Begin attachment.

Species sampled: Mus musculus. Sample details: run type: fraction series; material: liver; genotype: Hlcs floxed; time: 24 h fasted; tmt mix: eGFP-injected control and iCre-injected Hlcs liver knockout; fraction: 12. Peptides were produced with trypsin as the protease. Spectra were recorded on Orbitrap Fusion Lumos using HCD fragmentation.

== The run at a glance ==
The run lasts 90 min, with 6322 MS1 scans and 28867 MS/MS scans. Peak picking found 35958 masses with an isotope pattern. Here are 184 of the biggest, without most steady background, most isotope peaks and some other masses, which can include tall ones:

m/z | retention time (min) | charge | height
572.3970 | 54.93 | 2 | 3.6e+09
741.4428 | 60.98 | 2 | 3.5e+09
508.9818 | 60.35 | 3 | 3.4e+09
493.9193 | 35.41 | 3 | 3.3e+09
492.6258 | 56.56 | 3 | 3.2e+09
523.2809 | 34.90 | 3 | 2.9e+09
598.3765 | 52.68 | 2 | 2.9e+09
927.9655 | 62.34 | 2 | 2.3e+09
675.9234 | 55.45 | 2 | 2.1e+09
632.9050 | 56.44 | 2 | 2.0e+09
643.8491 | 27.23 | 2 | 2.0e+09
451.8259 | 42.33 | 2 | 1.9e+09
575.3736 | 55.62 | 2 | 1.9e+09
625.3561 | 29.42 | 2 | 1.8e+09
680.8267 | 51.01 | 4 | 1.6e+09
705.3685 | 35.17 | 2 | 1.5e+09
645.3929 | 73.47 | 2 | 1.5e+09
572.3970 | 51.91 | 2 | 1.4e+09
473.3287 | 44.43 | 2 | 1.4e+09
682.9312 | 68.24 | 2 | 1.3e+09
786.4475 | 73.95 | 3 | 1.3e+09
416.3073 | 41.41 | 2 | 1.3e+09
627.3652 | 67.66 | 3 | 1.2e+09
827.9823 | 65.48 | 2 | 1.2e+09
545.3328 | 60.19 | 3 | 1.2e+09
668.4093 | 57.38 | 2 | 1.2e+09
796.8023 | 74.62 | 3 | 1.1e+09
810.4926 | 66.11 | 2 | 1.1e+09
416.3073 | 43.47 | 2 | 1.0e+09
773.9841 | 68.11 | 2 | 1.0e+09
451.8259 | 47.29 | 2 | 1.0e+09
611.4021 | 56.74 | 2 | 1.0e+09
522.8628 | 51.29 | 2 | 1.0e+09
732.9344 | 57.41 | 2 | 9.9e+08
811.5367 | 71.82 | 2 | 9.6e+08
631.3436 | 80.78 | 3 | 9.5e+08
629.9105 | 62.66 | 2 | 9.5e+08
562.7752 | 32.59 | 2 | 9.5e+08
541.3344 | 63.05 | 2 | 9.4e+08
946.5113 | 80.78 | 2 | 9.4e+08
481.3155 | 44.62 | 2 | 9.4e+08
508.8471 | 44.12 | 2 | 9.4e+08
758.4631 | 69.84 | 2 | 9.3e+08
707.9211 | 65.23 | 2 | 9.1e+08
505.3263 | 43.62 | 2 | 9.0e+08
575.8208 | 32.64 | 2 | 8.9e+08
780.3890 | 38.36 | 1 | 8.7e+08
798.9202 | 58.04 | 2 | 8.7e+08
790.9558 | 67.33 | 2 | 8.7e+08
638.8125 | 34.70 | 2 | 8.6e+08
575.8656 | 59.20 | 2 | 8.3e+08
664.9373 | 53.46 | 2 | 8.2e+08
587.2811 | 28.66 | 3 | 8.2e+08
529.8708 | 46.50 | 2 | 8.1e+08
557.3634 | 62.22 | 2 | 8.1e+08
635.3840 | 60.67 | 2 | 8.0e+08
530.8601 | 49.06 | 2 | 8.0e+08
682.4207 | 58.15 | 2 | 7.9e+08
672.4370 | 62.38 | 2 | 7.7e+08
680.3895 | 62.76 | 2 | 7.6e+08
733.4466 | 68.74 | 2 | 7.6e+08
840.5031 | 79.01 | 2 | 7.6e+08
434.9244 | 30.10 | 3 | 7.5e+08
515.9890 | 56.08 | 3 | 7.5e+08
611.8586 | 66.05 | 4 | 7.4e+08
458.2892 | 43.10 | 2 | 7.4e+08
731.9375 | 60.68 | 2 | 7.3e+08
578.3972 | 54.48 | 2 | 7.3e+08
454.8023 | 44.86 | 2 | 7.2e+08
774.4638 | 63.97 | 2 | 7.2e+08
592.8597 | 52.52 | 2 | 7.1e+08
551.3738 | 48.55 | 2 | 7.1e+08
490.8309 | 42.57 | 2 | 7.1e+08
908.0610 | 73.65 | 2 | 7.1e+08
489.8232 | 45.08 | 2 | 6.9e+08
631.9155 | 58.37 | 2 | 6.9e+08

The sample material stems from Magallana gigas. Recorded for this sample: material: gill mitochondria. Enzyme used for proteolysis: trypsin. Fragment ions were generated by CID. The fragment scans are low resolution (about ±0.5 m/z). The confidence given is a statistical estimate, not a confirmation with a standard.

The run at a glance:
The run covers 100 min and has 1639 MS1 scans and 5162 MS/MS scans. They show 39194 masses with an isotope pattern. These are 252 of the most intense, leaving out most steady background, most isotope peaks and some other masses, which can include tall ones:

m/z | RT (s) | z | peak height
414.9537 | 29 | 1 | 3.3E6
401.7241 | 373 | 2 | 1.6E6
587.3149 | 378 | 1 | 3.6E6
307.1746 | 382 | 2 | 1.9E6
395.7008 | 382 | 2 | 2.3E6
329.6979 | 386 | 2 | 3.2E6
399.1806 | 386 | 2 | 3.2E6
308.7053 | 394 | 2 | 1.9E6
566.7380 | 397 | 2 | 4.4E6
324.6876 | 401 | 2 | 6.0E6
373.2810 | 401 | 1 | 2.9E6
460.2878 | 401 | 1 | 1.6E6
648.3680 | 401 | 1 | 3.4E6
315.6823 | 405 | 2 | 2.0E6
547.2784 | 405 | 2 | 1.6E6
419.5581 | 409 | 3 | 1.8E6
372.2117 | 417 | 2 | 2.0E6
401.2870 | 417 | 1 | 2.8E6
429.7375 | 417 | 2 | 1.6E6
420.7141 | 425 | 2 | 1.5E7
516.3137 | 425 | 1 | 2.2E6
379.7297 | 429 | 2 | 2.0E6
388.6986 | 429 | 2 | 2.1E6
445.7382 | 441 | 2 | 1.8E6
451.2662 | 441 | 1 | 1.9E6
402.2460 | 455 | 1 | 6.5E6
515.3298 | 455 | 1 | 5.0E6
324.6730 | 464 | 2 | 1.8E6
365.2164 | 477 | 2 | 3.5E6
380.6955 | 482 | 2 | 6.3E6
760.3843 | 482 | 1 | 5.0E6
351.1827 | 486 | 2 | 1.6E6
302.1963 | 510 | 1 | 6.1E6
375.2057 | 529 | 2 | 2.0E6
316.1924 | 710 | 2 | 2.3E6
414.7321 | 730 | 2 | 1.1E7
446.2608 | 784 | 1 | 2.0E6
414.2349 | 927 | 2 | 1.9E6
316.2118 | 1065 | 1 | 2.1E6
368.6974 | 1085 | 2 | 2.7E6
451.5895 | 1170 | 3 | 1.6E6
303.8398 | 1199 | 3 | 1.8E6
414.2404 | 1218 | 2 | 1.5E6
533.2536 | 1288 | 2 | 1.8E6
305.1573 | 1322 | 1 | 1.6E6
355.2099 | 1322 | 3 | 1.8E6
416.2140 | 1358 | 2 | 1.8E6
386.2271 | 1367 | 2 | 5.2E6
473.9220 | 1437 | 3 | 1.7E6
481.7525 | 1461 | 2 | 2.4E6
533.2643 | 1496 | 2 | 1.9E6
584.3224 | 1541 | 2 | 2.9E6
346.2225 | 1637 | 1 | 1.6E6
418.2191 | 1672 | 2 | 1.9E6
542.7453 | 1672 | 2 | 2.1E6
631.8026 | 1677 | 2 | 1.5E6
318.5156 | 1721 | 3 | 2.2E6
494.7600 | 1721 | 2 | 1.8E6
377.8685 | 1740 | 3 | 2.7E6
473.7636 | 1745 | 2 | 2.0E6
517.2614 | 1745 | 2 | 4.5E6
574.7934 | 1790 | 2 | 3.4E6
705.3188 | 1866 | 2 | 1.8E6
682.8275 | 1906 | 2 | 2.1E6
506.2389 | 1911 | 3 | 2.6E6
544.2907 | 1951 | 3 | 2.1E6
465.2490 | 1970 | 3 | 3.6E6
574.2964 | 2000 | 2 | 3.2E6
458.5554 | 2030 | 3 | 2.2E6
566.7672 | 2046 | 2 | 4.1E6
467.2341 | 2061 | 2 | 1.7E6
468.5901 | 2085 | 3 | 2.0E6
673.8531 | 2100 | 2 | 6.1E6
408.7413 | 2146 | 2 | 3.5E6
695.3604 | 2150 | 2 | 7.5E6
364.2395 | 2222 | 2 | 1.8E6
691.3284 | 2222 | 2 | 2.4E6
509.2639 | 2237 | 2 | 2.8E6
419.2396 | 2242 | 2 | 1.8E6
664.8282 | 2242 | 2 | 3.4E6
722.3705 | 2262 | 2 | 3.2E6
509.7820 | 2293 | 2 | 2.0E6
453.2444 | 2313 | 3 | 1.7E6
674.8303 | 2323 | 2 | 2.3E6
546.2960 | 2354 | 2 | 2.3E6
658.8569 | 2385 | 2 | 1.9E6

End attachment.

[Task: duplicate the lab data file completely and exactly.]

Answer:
Species sampled: Mus musculus. Sample details: run type: fraction series; material: liver; genotype: Hlcs floxed; time: 24 h fasted; tmt mix: eGFP-injected control and iCre-injected Hlcs liver knockout; fraction: 12. Peptides were produced with trypsin as the protease. Spectra were recorded on Orbitrap Fusion Lumos using HCD fragmentation.

== The run at a glance ==
The run lasts 90 min, with 6322 MS1 scans and 28867 MS/MS scans. Peak picking found 35958 masses with an isotope pattern. Here are 184 of the biggest, without most steady background, most isotope peaks and some other masses, which can include tall ones:

m/z | retention time (min) | charge | height
572.3970 | 54.93 | 2 | 3.6e+09
741.4428 | 60.98 | 2 | 3.5e+09
508.9818 | 60.35 | 3 | 3.4e+09
493.9193 | 35.41 | 3 | 3.3e+09
492.6258 | 56.56 | 3 | 3.2e+09
523.2809 | 34.90 | 3 | 2.9e+09
598.3765 | 52.68 | 2 | 2.9e+09
927.9655 | 62.34 | 2 | 2.3e+09
675.9234 | 55.45 | 2 | 2.1e+09
632.9050 | 56.44 | 2 | 2.0e+09
643.8491 | 27.23 | 2 | 2.0e+09
451.8259 | 42.33 | 2 | 1.9e+09
575.3736 | 55.62 | 2 | 1.9e+09
625.3561 | 29.42 | 2 | 1.8e+09
680.8267 | 51.01 | 4 | 1.6e+09
705.3685 | 35.17 | 2 | 1.5e+09
645.3929 | 73.47 | 2 | 1.5e+09
572.3970 | 51.91 | 2 | 1.4e+09
473.3287 | 44.43 | 2 | 1.4e+09
682.9312 | 68.24 | 2 | 1.3e+09
786.4475 | 73.95 | 3 | 1.3e+09
416.3073 | 41.41 | 2 | 1.3e+09
627.3652 | 67.66 | 3 | 1.2e+09
827.9823 | 65.48 | 2 | 1.2e+09
545.3328 | 60.19 | 3 | 1.2e+09
668.4093 | 57.38 | 2 | 1.2e+09
796.8023 | 74.62 | 3 | 1.1e+09
810.4926 | 66.11 | 2 | 1.1e+09
416.3073 | 43.47 | 2 | 1.0e+09
773.9841 | 68.11 | 2 | 1.0e+09
451.8259 | 47.29 | 2 | 1.0e+09
611.4021 | 56.74 | 2 | 1.0e+09
522.8628 | 51.29 | 2 | 1.0e+09
732.9344 | 57.41 | 2 | 9.9e+08
811.5367 | 71.82 | 2 | 9.6e+08
631.3436 | 80.78 | 3 | 9.5e+08
629.9105 | 62.66 | 2 | 9.5e+08
562.7752 | 32.59 | 2 | 9.5e+08
541.3344 | 63.05 | 2 | 9.4e+08
946.5113 | 80.78 | 2 | 9.4e+08
481.3155 | 44.62 | 2 | 9.4e+08
508.8471 | 44.12 | 2 | 9.4e+08
758.4631 | 69.84 | 2 | 9.3e+08
707.9211 | 65.23 | 2 | 9.1e+08
505.3263 | 43.62 | 2 | 9.0e+08
575.8208 | 32.64 | 2 | 8.9e+08
780.3890 | 38.36 | 1 | 8.7e+08
798.9202 | 58.04 | 2 | 8.7e+08
790.9558 | 67.33 | 2 | 8.7e+08
638.8125 | 34.70 | 2 | 8.6e+08
575.8656 | 59.20 | 2 | 8.3e+08
664.9373 | 53.46 | 2 | 8.2e+08
587.2811 | 28.66 | 3 | 8.2e+08
529.8708 | 46.50 | 2 | 8.1e+08
557.3634 | 62.22 | 2 | 8.1e+08
635.3840 | 60.67 | 2 | 8.0e+08
530.8601 | 49.06 | 2 | 8.0e+08
682.4207 | 58.15 | 2 | 7.9e+08
672.4370 | 62.38 | 2 | 7.7e+08
680.3895 | 62.76 | 2 | 7.6e+08
733.4466 | 68.74 | 2 | 7.6e+08
840.5031 | 79.01 | 2 | 7.6e+08
434.9244 | 30.10 | 3 | 7.5e+08
515.9890 | 56.08 | 3 | 7.5e+08
611.8586 | 66.05 | 4 | 7.4e+08
458.2892 | 43.10 | 2 | 7.4e+08
731.9375 | 60.68 | 2 | 7.3e+08
578.3972 | 54.48 | 2 | 7.3e+08
454.8023 | 44.86 | 2 | 7.2e+08
774.4638 | 63.97 | 2 | 7.2e+08
592.8597 | 52.52 | 2 | 7.1e+08
551.3738 | 48.55 | 2 | 7.1e+08
490.8309 | 42.57 | 2 | 7.1e+08
908.0610 | 73.65 | 2 | 7.1e+08
489.8232 | 45.08 | 2 | 6.9e+08
631.9155 | 58.37 | 2 | 6.9e+08

The sample material stems from Magallana gigas. Recorded for this sample: material: gill mitochondria. Enzyme used for proteolysis: trypsin. Fragment ions were generated by CID. The fragment scans are low resolution (about ±0.5 m/z). The confidence given is a statistical estimate, not a confirmation with a standard.

The run at a glance:
The run covers 100 min and has 1639 MS1 scans and 5162 MS/MS scans. They show 39194 masses with an isotope pattern. These are 252 of the most intense, leaving out most steady background, most isotope peaks and some other masses, which can include tall ones:

m/z | RT (s) | z | peak height
414.9537 | 29 | 1 | 3.3E6
401.7241 | 373 | 2 | 1.6E6
587.3149 | 378 | 1 | 3.6E6
307.1746 | 382 | 2 | 1.9E6
395.7008 | 382 | 2 | 2.3E6
329.6979 | 386 | 2 | 3.2E6
399.1806 | 386 | 2 | 3.2E6
308.7053 | 394 | 2 | 1.9E6
566.7380 | 397 | 2 | 4.4E6
324.6876 | 401 | 2 | 6.0E6
373.2810 | 401 | 1 | 2.9E6
460.2878 | 401 | 1 | 1.6E6
648.3680 | 401 | 1 | 3.4E6
315.6823 | 405 | 2 | 2.0E6
547.2784 | 405 | 2 | 1.6E6
419.5581 | 409 | 3 | 1.8E6
372.2117 | 417 | 2 | 2.0E6
401.2870 | 417 | 1 | 2.8E6
429.7375 | 417 | 2 | 1.6E6
420.7141 | 425 | 2 | 1.5E7
516.3137 | 425 | 1 | 2.2E6
379.7297 | 429 | 2 | 2.0E6
388.6986 | 429 | 2 | 2.1E6
445.7382 | 441 | 2 | 1.8E6
451.2662 | 441 | 1 | 1.9E6
402.2460 | 455 | 1 | 6.5E6
515.3298 | 455 | 1 | 5.0E6
324.6730 | 464 | 2 | 1.8E6
365.2164 | 477 | 2 | 3.5E6
380.6955 | 482 | 2 | 6.3E6
760.3843 | 482 | 1 | 5.0E6
351.1827 | 486 | 2 | 1.6E6
302.1963 | 510 | 1 | 6.1E6
375.2057 | 529 | 2 | 2.0E6
316.1924 | 710 | 2 | 2.3E6
414.7321 | 730 | 2 | 1.1E7
446.2608 | 784 | 1 | 2.0E6
414.2349 | 927 | 2 | 1.9E6
316.2118 | 1065 | 1 | 2.1E6
368.6974 | 1085 | 2 | 2.7E6
451.5895 | 1170 | 3 | 1.6E6
303.8398 | 1199 | 3 | 1.8E6
414.2404 | 1218 | 2 | 1.5E6
533.2536 | 1288 | 2 | 1.8E6
305.1573 | 1322 | 1 | 1.6E6
355.2099 | 1322 | 3 | 1.8E6
416.2140 | 1358 | 2 | 1.8E6
386.2271 | 1367 | 2 | 5.2E6
473.9220 | 1437 | 3 | 1.7E6
481.7525 | 1461 | 2 | 2.4E6
533.2643 | 1496 | 2 | 1.9E6
584.3224 | 1541 | 2 | 2.9E6
346.2225 | 1637 | 1 | 1.6E6
418.2191 | 1672 | 2 | 1.9E6
542.7453 | 1672 | 2 | 2.1E6
631.8026 | 1677 | 2 | 1.5E6
318.5156 | 1721 | 3 | 2.2E6
494.7600 | 1721 | 2 | 1.8E6
377.8685 | 1740 | 3 | 2.7E6
473.7636 | 1745 | 2 | 2.0E6
517.2614 | 1745 | 2 | 4.5E6
574.7934 | 1790 | 2 | 3.4E6
705.3188 | 1866 | 2 | 1.8E6
682.8275 | 1906 | 2 | 2.1E6
506.2389 | 1911 | 3 | 2.6E6
544.2907 | 1951 | 3 | 2.1E6
465.2490 | 1970 | 3 | 3.6E6
574.2964 | 2000 | 2 | 3.2E6
458.5554 | 2030 | 3 | 2.2E6
566.7672 | 2046 | 2 | 4.1E6
467.2341 | 2061 | 2 | 1.7E6
468.5901 | 2085 | 3 | 2.0E6
673.8531 | 2100 | 2 | 6.1E6
408.7413 | 2146 | 2 | 3.5E6
695.3604 | 2150 | 2 | 7.5E6
364.2395 | 2222 | 2 | 1.8E6
691.3284 | 2222 | 2 | 2.4E6
509.2639 | 2237 | 2 | 2.8E6
419.2396 | 2242 | 2 | 1.8E6
664.8282 | 2242 | 2 | 3.4E6
722.3705 | 2262 | 2 | 3.2E6
509.7820 | 2293 | 2 | 2.0E6
453.2444 | 2313 | 3 | 1.7E6
674.8303 | 2323 | 2 | 2.3E6
546.2960 | 2354 | 2 | 2.3E6
658.8569 | 2385 | 2 | 1.9E6